Pubdate: Wed, 05 Feb 2014
Source: Delaware County Daily Times (PA)
Copyright: 2014 The Daily Times


WASHINGTON (AP) - Figuring out where the Obama administration stands
on marijuana is starting to get as confusing as remembering which one
is Cheech and which one is Chong.

The White House-run Office of National Drug Control Policy considers
marijuana a dangerous and harmful drug. And the Drug Enforcement
Administration labels it a top-tier illegal drug under federal law.

But President Barack Obama, an acknowledged pot smoker in his younger
days, recently told The New Yorker magazine that he doesn't see
marijuana as any more dangerous than alcohol and said it was
"important" that the legalization of marijuana in Colorado and
Washington state go forward.

So what is the government's position? Members of Congress pressed
Michael Botticelli, deputy director of the drug-control agency, on
that question Tuesday during a House hearing.

"The administration continues to oppose attempts (to) legalize
marijuana and other drugs," Botticelli told a House Oversight

The panel's chairman, Rep. John Mica, RFla., described the
administration's position on marijuana as "schizophrenic" with the
drug control policy office and the DEA clearly being against
legalization while the president has been far more permissive in his

Obama has yet to give a full-throated endorsement to the two states'
legalization. He told The New Yorker "it's important for it to go
forward because it's important for society not to have a situation in
which a large portion of people have at one time or another broken the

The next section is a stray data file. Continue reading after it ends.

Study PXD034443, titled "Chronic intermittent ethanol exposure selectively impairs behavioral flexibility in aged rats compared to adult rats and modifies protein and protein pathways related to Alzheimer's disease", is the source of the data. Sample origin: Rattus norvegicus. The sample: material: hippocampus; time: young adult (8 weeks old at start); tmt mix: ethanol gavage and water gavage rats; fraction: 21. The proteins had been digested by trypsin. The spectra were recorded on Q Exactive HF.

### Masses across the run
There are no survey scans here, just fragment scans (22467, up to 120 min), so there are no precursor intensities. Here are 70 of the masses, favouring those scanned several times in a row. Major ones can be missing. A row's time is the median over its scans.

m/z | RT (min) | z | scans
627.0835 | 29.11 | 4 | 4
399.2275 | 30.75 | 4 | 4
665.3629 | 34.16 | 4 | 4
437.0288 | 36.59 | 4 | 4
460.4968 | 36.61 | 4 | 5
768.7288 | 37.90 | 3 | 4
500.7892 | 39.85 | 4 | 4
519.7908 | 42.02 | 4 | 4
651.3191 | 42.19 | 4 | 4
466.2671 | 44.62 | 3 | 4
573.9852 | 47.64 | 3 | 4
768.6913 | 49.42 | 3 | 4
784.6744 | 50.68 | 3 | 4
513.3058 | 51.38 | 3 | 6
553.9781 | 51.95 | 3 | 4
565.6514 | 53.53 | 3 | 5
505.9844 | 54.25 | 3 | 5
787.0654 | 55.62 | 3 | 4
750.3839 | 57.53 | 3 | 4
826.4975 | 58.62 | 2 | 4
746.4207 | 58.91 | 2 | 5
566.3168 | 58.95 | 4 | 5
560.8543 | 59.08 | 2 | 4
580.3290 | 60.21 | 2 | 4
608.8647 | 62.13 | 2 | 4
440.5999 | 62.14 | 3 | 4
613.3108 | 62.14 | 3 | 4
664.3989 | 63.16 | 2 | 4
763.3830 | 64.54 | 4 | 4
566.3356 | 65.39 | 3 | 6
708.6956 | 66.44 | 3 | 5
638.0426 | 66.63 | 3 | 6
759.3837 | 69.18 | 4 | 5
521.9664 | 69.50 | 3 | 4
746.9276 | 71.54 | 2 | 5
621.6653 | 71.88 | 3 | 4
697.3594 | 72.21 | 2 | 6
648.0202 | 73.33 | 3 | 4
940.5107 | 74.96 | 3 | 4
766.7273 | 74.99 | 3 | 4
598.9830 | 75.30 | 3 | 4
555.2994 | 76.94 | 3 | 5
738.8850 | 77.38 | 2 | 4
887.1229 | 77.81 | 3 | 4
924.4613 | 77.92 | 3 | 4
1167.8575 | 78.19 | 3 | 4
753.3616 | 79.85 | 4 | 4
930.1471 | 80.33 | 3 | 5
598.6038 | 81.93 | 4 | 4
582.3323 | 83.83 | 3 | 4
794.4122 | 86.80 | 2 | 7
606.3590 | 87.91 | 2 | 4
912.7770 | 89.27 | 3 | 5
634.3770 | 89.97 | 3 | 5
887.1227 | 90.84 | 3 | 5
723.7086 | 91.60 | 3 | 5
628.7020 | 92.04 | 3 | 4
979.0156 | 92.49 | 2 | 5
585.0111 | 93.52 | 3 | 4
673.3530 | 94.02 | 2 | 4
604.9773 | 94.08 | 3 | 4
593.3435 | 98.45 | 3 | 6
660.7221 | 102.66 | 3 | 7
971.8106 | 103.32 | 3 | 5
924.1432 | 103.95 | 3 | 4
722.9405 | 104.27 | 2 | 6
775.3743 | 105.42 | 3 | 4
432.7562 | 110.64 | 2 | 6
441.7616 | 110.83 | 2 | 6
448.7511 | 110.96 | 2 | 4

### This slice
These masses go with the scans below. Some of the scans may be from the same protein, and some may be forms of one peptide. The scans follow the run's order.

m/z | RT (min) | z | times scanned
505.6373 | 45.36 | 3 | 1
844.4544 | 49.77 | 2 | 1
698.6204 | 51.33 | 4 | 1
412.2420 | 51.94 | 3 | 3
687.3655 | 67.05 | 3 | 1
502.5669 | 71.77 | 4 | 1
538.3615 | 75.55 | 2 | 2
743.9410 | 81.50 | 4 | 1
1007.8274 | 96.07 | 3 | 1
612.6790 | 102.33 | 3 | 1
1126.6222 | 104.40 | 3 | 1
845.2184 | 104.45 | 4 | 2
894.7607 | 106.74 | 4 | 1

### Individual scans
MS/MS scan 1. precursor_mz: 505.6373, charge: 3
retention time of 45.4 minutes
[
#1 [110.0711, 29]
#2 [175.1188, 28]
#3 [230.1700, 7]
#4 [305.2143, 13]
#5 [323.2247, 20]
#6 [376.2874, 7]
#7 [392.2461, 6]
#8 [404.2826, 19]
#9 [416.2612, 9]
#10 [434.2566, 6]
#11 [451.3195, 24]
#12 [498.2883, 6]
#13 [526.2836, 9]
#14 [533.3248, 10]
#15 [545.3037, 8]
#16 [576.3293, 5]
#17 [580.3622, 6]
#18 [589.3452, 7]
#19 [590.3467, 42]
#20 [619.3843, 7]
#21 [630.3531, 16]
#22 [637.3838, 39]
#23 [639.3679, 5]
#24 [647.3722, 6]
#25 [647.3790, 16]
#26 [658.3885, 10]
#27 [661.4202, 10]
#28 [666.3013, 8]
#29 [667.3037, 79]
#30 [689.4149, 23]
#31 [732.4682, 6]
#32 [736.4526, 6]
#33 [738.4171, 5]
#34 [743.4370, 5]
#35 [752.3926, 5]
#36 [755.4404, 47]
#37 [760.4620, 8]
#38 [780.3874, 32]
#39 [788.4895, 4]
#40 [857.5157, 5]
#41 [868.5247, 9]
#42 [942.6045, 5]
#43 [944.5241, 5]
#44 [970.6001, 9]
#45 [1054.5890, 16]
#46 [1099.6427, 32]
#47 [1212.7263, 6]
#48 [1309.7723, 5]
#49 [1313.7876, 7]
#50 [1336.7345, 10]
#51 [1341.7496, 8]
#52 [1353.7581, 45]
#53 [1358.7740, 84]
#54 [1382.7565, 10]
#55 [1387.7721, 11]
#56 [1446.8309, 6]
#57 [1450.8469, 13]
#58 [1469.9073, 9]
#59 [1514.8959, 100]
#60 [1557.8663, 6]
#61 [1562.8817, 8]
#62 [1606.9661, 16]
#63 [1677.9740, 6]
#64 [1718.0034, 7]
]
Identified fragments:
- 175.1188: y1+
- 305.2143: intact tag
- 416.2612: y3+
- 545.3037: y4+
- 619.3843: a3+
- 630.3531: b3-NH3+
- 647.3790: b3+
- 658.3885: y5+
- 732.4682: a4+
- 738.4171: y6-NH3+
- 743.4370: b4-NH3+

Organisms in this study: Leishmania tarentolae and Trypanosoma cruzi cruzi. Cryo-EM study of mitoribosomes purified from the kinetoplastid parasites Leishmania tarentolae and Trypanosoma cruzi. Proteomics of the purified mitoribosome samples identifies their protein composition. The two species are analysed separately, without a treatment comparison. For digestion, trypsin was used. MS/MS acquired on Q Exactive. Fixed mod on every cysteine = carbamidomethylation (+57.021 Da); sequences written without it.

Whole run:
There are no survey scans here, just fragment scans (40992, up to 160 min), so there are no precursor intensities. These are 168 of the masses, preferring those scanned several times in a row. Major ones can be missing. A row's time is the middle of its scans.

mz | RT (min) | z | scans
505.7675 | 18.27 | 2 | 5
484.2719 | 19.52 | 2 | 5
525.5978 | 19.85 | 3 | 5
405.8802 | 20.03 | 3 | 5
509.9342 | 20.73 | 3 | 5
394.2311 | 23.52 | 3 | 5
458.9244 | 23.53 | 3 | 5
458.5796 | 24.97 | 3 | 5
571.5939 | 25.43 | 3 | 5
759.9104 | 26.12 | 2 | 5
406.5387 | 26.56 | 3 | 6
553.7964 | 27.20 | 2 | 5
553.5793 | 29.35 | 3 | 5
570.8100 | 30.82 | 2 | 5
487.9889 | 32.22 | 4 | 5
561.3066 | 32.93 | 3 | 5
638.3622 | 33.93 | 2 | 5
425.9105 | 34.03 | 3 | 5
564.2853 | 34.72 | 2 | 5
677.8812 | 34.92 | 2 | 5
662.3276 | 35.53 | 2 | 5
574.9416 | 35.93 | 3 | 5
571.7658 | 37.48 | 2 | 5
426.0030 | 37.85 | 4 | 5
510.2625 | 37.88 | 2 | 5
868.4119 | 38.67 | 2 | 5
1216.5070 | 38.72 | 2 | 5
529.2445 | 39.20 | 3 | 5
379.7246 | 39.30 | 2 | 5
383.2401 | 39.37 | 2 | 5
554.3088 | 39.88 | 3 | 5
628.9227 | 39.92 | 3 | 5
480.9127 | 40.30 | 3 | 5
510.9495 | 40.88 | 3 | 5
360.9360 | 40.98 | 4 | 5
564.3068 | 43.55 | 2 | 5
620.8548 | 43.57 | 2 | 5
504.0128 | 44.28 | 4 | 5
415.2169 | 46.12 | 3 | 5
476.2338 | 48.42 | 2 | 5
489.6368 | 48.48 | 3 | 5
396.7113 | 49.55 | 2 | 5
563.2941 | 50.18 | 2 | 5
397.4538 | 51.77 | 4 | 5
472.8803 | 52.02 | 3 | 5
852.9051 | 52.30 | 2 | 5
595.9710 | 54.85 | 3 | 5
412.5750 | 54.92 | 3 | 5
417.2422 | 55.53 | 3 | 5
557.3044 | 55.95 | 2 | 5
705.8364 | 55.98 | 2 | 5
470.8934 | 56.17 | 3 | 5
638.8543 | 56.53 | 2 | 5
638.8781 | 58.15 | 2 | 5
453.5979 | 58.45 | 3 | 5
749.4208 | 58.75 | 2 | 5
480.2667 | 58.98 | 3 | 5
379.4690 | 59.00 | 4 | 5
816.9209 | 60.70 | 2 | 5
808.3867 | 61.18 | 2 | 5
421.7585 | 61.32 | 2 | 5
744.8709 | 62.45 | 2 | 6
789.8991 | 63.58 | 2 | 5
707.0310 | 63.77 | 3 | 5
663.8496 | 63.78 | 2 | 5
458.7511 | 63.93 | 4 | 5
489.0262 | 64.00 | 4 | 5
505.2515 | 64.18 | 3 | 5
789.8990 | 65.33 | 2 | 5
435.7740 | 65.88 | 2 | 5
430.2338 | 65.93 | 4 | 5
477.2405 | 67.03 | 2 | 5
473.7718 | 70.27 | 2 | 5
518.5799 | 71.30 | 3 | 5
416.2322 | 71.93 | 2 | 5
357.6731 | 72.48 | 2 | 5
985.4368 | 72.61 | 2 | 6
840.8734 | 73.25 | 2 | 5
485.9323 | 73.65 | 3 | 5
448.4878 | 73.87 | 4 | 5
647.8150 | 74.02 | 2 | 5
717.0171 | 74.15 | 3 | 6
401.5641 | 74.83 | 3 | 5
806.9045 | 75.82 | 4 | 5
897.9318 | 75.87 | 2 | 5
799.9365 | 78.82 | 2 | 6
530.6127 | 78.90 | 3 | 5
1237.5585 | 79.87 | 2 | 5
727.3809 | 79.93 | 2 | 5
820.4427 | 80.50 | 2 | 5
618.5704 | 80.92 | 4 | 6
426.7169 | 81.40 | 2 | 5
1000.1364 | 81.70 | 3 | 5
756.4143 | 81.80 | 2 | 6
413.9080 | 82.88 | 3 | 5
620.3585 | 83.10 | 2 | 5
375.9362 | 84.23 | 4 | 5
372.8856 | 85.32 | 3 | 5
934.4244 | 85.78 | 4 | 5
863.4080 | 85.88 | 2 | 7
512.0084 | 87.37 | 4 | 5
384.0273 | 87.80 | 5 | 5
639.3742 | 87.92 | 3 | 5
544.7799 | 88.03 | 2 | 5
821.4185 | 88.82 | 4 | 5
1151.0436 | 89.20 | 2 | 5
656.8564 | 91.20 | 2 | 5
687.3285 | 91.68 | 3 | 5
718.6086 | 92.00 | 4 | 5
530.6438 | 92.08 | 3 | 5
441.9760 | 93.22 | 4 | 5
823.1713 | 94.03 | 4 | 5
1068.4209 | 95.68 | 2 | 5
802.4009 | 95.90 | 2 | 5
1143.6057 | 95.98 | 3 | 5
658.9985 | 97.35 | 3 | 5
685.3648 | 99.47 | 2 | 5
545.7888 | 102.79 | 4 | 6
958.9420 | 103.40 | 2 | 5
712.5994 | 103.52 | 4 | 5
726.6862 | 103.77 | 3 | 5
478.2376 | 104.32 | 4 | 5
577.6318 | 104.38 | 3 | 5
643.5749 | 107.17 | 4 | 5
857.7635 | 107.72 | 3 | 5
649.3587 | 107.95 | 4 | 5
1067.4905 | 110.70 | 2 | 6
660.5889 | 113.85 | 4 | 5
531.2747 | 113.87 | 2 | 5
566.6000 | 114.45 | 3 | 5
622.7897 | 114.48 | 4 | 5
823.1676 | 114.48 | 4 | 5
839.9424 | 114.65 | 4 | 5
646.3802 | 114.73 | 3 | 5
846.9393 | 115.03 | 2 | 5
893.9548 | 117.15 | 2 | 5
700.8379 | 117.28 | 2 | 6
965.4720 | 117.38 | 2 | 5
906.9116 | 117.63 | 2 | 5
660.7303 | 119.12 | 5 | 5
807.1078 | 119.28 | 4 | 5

law and only a select few get punished." He also has been quick to say
that he doesn't think smoking marijuana is a good idea.

James Capra, chief of operations for the DEA, told a Senate panel last
month that "going down the path to legalization in this country is
reckless and irresponsible."

The Justice Department issued a policy memo last year that essentially
pledges to steer clear of state-legal marijuana businesses as long as
they follow a series of strict guidelines. While the memo doesn't give
carte blanche to would-be marijuana entrepreneurs, it was received as
an encouraging development by the growing legal pot market.

Attorney General Eric Holder also has pledged to issue new guidance to
federally regulated banks on how to deal with profits from these
businesses. Current law makes it illegal for such banks to handle cash
related to pot or other illegal drug businesses.

Capra stopped short of calling out the administration for its easing
of marijuana enforcement but wasn't subtle in his comments to the
Senate Caucus on International Drug Control.  
- ---
MAP posted-by: Jo-D